Game of Drones
Texas is likely to become a top state for unmanned drone aircraft production in the next two decades, according to a new analysis by Fortune. The state ranks third on the magazine’s list of “9 States Poised to Dominate the Drone Economy,” thanks in part to a robust aerospace sector led by companies including Lockheed Martin, Bell Helicopter, General Dynamics, and Boeing, which all have operations here.
Fortune also credited Texas’ engineering education programs and scientific workforce bolstered by the Johnson Space Center in Houston and drone research efforts at Texas A&M. The article also points out that Texas is “thus far keeping a very open mind” about the use of drones from a policy perspective, with several city police departments already using unmanned helicopters in their operations.
The Bottom Line: A report published earlier this year by the Association for Unmanned Vehicle Systems International estimates the drone industry will help create about 4,000 jobs in Texas and generate more than $700 million in the state economy in the next decade.
Facebook Phone Keeps Limited Profile
AT&T may be getting ready to drop the HTC First, a.k.a. the “Facebook phone,” from its friends list. The Dallas-based corporation was the first U.S. carrier to start selling the smartphone in April, but reports of sluggish sales are prompting speculation that the company could discontinue it, according to Businessweek. The phone comes with the new Facebook Home platform pre-installed, allowing users to see friends’ updates on their home screens without having to open an app.
The tech blog BGR broke the news of the potential discontinuation on Monday, citing an anonymous “trusted source” at the company. AT&T says it hasn’t made any firm decisions yet.
The Bottom Line: BGR reports that AT&T had only sold 15,000 units through last week, and while no official sales figures have been made public, there are other indications of a tepid response from customers: In the phone’s first month on the market, AT&T has already cut its retail price by $100 — from $99.99 to just 99 cents.
Gold In-State Warrior
A Texas lawmaker is fighting to bring back home about $1 billion in state-owned gold bars that are currently deposited in a New York vault. State representative Giovanni Capriglione, R-Southlake, is pushing a bill that would establish a new bullion depository to house the gold, which belongs to the University of Texas Investment Management Co., the Fort Worth Star-Telegram reported this week.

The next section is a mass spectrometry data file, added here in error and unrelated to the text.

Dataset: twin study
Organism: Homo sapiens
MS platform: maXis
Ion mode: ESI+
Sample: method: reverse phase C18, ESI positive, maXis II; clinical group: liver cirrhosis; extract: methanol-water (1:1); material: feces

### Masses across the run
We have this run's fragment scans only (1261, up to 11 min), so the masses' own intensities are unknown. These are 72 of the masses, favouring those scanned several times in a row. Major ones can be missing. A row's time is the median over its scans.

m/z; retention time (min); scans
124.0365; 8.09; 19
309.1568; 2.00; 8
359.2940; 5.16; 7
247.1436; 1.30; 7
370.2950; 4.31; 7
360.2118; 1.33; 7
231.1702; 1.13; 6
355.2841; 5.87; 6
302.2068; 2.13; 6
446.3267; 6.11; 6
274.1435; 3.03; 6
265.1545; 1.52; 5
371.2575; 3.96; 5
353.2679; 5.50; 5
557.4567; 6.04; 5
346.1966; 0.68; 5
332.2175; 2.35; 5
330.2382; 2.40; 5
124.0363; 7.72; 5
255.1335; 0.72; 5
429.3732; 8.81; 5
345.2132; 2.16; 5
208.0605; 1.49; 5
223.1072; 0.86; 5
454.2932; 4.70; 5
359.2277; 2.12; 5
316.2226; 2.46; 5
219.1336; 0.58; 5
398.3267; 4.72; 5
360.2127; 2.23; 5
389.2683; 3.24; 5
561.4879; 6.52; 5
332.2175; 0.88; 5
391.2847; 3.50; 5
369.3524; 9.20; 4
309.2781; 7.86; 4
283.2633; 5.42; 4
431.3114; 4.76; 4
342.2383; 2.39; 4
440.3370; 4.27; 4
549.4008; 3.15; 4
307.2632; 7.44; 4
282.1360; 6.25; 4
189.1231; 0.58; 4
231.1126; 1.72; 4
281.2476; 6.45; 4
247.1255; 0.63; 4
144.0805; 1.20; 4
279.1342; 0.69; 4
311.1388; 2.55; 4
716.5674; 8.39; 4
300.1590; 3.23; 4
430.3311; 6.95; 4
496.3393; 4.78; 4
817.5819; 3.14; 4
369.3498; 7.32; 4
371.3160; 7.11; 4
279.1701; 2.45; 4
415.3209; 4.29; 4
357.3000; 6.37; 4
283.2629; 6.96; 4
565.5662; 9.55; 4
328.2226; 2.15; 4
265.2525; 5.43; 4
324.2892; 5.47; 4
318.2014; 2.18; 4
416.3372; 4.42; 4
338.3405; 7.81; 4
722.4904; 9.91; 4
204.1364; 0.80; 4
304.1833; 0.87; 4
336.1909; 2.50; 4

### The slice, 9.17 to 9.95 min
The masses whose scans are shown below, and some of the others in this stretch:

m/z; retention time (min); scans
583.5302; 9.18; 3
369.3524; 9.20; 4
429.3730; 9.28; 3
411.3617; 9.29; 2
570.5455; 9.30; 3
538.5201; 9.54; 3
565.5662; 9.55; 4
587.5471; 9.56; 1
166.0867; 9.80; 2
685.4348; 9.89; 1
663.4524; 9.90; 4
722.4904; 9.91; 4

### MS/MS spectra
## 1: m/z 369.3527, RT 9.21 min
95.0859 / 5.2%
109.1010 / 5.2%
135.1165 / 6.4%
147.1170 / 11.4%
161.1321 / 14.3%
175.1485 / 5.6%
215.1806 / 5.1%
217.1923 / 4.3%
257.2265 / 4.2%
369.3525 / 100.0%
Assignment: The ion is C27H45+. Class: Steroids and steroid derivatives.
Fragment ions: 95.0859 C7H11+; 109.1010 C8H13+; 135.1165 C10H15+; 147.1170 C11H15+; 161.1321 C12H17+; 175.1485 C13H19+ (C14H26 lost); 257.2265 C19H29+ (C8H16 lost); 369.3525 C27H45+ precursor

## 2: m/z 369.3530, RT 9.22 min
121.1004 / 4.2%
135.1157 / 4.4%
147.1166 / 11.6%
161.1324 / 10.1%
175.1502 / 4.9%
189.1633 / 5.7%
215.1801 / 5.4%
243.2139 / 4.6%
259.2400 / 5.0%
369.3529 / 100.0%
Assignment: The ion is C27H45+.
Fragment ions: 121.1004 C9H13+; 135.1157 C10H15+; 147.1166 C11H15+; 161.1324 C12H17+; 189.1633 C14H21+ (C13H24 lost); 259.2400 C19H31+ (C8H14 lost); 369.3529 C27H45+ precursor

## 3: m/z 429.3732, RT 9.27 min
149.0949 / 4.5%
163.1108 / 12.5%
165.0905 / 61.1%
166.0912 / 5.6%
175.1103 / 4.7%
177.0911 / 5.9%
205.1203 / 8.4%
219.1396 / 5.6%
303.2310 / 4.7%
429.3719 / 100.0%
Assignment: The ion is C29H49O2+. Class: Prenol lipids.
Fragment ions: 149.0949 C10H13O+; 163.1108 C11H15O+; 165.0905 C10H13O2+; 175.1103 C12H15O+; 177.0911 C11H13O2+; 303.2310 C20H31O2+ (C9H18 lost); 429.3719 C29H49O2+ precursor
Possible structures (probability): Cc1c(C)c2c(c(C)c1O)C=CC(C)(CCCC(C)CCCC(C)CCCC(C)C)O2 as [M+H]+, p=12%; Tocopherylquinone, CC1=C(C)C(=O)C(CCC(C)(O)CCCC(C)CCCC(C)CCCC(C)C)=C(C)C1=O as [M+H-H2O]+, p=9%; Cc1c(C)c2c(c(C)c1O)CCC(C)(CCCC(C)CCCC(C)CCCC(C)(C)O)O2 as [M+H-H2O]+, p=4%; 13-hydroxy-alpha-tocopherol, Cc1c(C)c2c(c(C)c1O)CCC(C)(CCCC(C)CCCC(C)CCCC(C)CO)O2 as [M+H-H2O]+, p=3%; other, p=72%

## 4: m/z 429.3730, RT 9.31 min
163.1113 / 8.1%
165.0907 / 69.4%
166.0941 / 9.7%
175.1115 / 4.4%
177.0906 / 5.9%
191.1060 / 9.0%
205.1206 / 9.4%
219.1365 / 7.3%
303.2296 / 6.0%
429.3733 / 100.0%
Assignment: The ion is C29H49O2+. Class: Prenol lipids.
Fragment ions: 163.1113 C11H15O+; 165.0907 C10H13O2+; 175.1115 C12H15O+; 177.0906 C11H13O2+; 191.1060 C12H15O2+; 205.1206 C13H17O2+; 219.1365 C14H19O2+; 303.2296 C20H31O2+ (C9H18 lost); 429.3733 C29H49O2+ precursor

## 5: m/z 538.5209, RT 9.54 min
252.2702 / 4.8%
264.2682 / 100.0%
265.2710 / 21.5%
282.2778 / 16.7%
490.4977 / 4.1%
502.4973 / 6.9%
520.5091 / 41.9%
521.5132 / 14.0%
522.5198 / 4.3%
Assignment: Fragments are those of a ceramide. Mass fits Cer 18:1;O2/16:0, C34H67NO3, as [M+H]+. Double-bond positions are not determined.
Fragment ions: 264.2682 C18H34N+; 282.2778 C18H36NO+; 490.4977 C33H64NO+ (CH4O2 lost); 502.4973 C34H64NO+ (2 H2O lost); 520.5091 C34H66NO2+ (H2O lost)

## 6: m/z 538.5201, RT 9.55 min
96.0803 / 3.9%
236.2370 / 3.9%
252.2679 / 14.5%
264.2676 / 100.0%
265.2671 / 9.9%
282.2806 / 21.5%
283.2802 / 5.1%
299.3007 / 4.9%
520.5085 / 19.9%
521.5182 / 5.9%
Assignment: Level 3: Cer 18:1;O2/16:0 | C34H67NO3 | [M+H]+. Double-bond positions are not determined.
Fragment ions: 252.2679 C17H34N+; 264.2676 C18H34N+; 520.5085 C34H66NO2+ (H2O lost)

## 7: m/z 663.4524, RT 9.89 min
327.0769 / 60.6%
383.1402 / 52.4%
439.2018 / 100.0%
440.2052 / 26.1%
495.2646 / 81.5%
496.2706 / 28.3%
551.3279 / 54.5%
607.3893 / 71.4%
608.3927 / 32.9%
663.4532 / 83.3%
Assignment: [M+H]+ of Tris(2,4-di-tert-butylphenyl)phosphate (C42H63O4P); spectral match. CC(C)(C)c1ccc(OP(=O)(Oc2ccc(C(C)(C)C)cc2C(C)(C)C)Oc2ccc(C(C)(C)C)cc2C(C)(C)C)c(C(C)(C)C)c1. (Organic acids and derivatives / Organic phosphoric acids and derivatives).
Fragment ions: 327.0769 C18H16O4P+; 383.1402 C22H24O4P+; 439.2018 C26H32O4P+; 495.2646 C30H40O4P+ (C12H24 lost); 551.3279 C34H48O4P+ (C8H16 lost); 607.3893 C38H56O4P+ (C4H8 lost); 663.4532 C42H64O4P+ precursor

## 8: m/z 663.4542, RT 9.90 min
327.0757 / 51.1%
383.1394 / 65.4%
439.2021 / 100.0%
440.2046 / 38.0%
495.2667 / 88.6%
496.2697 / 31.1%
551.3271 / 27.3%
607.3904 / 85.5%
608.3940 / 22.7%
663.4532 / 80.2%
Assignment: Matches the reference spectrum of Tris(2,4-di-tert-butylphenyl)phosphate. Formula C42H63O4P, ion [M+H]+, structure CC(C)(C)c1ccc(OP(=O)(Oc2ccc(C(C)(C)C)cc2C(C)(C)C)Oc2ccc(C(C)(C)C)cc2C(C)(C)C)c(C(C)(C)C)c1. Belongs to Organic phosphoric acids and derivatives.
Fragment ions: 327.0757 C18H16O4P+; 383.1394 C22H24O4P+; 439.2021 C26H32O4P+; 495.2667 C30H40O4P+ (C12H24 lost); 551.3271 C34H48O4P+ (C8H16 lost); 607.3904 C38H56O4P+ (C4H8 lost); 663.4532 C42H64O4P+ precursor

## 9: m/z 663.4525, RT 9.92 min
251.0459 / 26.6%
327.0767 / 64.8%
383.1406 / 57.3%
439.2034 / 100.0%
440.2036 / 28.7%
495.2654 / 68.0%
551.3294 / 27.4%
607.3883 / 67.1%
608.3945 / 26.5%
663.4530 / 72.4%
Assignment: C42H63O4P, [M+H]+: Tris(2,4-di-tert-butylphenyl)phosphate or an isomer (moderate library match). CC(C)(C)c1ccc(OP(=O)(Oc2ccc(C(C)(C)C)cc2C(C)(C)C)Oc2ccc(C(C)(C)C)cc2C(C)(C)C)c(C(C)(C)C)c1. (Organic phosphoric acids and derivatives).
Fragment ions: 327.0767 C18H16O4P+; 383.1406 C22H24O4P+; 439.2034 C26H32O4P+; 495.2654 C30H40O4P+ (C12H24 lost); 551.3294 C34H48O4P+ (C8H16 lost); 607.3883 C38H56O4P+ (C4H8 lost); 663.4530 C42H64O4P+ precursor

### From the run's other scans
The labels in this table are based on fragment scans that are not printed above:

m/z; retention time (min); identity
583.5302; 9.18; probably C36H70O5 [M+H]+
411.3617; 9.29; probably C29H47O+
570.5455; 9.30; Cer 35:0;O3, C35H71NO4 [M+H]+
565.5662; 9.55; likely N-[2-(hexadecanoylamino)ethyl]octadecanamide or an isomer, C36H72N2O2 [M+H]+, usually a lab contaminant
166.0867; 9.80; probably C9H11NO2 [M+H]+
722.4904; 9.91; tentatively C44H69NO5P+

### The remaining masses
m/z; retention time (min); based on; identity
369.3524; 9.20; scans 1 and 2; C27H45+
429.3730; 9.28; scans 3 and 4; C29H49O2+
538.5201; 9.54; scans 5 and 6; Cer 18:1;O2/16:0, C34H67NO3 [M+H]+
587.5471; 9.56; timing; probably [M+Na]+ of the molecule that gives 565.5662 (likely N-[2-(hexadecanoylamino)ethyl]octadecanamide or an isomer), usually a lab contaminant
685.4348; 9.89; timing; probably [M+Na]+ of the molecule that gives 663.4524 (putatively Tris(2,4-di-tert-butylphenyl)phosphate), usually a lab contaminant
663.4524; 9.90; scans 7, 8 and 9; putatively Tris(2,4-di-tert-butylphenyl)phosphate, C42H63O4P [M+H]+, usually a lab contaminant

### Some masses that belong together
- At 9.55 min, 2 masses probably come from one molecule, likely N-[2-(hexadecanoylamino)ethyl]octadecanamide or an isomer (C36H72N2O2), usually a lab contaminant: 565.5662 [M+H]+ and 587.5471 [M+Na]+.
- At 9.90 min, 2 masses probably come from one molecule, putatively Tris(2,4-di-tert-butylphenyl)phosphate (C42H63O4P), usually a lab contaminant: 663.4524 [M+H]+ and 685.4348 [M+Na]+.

Capriglione says the measure would help “protect the contents of the depository from the federal government and other countries” and would also “create an economic development opportunity” by allowing the state to store gold owned by financial institutions, cities, school districts and other organizations for a fee.
The Bottom Line: There is some dispute about how much it would cost to run the depository. The Legislative Budget Board puts the price tag for technology, maintenance and other costs at $4 million to $5 million each year, but Capriglione says it can be done for about $250,000 annually—while also generating anywhere from $20 million to $100 million a year for the state.
Winners of the Week: Cab Companies
Taxi owners scored a legislative victory this week when the state Senate voted to allow them to display alcohol advertisements on their vehicles, which had previously been outlawed by Texas’ Alcoholic Beverage Code, the Austin Business Journal reports. The bill—presumably also welcome news to alcohol advertisers eager to get in front of the key late-night bar patron demographic—is now on its way to the governor’s office for approval.
Loser of the Week: Lockheed Martin
Production of the Fort Worth-made F-35 Joint Strike Fighter could be held up due to federal employee furloughs scheduled to begin this summer, Reuters reported this week. As a result of sequestration spending cuts, the Pentagon plans to put more than 600,000 civilian employees—including those who participate in flight-testing for the new Lockheed Martin jet on unpaid leave for 11 days between July and September. Civilian workers are also involved in operating control towers, refueling aircraft and paying defense contracts, all of which could be affected by the cuts.